It has issued a request for qualifications (RFQ) for parties interested in delivering the bridge under a public-private partnership that involves designing, building, partially financing, operating, maintaining and rehabilitating the crossing for a term of 30 years.
Following the RFQ, the government will request proposals from a shortlist of the three best-qualified teams in order to select a preferred proponent.
The conceptual design is for a cable-stayed bridge and the cost of the project has been estimated at US$2.7 billion. Consultation has indicated strong public support for the project (link opens in new tab).
Transportation Investment Corporation (TI Corp) will be in charge of the project and recover project costs through user tolls. The private partner will be responsible for financing a portion of the capital costs of the project.
The main aspect of the scheme is the construction of a 10-lane bridge, with four general travel lanes and one dedicated lane in each direction for transit/high-occupancy vehicles. Work also includes the replacement of three interchanges, the widening of approximately 24km of highway to accommodate dedicated transit/HOV lanes, replacement of the Deas Slough Bridge, construction of paths and decommissioning of the tunnel.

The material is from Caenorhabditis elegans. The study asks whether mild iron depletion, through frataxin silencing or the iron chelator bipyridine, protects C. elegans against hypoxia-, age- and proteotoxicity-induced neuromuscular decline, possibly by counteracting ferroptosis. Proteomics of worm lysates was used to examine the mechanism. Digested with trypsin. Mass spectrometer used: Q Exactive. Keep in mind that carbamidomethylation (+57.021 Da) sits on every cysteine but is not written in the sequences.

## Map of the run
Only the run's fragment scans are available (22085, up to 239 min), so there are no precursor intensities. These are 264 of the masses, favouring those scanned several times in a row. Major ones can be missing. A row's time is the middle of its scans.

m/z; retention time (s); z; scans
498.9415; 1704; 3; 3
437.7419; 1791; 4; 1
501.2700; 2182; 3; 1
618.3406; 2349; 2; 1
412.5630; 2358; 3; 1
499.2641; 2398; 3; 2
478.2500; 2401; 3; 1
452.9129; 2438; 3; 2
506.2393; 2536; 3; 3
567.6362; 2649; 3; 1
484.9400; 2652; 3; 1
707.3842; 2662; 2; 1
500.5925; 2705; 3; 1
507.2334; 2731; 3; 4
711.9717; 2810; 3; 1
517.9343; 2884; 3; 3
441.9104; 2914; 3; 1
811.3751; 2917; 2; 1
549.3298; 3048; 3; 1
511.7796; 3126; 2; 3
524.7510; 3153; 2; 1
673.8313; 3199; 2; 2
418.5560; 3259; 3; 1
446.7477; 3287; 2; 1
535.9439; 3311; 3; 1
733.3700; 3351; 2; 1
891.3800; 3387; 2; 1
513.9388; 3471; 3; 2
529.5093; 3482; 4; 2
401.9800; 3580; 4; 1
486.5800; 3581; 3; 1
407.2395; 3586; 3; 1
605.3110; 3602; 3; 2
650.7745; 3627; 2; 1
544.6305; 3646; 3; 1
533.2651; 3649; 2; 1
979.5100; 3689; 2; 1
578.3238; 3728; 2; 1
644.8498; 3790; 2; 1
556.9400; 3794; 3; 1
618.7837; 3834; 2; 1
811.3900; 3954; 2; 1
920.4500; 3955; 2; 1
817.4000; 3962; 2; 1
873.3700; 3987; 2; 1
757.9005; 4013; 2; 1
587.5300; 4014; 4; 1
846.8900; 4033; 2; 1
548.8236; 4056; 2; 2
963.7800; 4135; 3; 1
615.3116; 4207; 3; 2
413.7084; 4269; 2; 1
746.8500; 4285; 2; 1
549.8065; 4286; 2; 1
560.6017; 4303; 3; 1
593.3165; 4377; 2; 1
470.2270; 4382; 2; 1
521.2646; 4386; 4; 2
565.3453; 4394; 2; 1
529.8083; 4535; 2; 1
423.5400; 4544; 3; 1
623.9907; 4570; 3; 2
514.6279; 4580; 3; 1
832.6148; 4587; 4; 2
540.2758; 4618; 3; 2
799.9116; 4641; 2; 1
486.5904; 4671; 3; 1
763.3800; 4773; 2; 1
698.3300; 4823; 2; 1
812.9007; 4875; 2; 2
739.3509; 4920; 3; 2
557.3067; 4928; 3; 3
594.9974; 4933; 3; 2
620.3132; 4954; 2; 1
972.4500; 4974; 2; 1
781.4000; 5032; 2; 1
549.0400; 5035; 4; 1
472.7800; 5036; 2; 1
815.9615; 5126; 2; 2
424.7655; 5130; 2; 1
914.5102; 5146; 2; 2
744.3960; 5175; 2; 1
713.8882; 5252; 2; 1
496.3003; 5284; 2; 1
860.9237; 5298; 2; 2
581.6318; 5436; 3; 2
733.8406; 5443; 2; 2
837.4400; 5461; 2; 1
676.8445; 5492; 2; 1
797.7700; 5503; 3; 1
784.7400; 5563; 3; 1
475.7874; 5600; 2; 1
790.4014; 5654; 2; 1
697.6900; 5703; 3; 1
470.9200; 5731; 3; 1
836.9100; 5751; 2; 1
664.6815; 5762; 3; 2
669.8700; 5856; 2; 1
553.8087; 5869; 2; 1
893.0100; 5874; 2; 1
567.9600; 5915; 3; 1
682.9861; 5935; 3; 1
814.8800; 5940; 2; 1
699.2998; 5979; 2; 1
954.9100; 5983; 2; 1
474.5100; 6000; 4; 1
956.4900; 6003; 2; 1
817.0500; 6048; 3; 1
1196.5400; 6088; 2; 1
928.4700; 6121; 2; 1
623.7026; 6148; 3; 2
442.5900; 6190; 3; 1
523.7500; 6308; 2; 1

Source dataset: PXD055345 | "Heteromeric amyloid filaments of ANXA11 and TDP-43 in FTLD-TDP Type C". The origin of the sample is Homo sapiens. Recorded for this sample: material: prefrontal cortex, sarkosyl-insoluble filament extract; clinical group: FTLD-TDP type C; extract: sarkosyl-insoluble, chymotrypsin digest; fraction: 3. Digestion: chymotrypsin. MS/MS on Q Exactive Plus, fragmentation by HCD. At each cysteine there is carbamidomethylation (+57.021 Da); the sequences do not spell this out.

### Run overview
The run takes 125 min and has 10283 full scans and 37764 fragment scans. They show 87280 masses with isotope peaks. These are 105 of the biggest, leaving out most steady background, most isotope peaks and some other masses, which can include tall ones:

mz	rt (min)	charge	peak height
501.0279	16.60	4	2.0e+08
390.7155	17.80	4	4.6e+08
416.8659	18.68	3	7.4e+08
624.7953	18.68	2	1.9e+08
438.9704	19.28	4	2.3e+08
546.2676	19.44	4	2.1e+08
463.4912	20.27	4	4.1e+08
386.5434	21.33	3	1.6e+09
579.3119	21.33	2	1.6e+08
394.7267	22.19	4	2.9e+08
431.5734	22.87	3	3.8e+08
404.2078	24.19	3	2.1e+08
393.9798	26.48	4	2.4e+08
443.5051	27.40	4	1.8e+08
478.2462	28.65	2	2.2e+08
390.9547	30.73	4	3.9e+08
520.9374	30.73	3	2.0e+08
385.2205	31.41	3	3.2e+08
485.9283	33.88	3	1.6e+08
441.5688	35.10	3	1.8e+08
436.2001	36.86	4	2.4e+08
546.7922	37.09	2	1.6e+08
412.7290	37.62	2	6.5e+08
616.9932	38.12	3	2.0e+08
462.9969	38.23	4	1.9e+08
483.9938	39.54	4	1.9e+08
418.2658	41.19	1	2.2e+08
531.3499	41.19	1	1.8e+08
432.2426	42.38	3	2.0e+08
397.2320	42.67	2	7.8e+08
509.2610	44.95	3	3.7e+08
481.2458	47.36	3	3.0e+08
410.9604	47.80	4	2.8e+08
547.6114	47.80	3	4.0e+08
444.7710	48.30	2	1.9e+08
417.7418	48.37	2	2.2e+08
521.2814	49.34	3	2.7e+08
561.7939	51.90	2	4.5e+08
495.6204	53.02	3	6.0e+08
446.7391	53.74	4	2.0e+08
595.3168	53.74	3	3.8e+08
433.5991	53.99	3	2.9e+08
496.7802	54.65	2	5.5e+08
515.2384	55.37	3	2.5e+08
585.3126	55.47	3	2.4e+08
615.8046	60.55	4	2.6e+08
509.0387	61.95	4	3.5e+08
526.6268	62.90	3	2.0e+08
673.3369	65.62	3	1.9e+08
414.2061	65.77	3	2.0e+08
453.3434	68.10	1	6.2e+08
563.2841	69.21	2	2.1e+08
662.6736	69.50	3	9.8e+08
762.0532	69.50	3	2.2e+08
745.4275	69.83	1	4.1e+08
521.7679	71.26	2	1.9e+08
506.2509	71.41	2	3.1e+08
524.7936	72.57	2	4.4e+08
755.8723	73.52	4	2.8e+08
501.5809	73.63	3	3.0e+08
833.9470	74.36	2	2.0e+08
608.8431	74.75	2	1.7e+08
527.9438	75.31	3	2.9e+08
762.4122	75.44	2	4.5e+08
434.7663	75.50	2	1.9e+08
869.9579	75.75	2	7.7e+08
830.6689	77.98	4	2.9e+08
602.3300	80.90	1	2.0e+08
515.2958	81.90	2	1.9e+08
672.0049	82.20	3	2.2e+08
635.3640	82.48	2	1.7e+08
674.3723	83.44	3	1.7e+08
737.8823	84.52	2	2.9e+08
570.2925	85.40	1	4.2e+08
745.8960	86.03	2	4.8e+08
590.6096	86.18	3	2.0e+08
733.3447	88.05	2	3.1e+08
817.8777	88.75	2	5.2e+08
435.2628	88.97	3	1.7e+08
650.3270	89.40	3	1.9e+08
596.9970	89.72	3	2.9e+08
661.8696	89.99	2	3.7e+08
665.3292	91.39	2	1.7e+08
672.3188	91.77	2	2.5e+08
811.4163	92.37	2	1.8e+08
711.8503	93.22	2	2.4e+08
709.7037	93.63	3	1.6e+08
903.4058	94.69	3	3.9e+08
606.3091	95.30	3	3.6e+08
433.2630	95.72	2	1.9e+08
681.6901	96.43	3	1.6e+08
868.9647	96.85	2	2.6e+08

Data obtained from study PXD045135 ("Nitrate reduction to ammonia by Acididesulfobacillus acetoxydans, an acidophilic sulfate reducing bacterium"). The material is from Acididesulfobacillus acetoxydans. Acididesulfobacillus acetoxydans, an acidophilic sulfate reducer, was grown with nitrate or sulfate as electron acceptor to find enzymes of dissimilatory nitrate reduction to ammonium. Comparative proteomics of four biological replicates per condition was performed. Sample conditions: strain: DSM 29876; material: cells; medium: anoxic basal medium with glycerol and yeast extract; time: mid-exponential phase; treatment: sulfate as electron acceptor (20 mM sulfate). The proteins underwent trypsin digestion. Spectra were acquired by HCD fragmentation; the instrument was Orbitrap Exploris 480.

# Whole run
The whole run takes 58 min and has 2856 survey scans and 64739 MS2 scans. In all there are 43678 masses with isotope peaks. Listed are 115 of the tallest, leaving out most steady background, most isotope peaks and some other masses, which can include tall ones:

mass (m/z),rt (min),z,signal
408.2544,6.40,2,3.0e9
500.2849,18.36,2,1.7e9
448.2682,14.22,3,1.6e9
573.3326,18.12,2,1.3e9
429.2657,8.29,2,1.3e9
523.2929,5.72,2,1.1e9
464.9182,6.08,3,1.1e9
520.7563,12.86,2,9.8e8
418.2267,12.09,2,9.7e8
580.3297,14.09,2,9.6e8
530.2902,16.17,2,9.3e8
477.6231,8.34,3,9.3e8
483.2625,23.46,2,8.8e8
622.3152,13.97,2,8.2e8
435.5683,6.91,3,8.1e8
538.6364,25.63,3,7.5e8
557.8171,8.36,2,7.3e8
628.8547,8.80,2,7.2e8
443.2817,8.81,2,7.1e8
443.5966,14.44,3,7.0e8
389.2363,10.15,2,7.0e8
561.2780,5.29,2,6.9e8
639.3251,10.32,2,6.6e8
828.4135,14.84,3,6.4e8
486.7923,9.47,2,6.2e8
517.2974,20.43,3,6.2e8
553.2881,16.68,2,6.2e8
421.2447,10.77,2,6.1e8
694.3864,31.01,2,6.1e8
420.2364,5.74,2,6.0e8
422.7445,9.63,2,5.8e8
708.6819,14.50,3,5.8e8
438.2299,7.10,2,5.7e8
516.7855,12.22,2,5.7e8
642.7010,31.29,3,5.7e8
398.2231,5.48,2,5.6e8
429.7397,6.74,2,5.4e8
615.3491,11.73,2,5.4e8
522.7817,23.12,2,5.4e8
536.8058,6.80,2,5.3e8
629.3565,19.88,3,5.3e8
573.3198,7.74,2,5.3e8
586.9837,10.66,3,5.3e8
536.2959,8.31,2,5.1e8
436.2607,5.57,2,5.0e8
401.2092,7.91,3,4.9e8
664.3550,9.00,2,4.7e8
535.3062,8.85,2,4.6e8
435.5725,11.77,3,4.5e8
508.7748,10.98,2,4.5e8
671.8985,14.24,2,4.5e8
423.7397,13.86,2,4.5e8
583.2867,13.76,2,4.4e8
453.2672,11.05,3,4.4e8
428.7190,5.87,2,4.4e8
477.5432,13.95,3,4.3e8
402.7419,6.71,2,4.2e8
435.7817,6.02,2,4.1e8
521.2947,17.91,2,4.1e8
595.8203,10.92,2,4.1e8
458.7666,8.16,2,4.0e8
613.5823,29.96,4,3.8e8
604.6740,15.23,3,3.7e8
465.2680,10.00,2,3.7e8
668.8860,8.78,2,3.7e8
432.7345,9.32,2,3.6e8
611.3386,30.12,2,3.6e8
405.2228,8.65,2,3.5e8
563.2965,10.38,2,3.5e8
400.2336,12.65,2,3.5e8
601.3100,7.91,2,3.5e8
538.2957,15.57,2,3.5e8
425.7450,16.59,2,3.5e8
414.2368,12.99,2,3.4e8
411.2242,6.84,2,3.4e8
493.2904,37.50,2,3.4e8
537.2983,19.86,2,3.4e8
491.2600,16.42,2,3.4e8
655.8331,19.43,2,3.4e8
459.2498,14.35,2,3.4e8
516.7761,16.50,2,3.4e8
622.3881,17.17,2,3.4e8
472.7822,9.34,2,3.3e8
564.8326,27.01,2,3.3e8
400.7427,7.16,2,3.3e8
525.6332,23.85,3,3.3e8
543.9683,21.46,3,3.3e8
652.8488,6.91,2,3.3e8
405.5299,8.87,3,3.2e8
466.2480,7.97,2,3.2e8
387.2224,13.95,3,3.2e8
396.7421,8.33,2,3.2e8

The bridge is seen as offering both cost and environmental benefits over a tunnel. The new bridge will be designed to withstand a 1-in-2475-year seismic event. Building a tunnel to the same required standards is a much more costly, complex and environmentally invasive process, according to the client, involving river-bottom dredging and bringing in layers of sand, gravel and loose stone to reinforce the earth onshore and in the Fraser River below the water. Unlike in the 1950s when the current tunnel was built, the pile driving equipment available today makes installation of deep-piled foundations for a bridge a practical and cost-effective solution.
Construction is expected to start next year, with the bridge opening in 2022 and tunnel being decommissioned in 2023.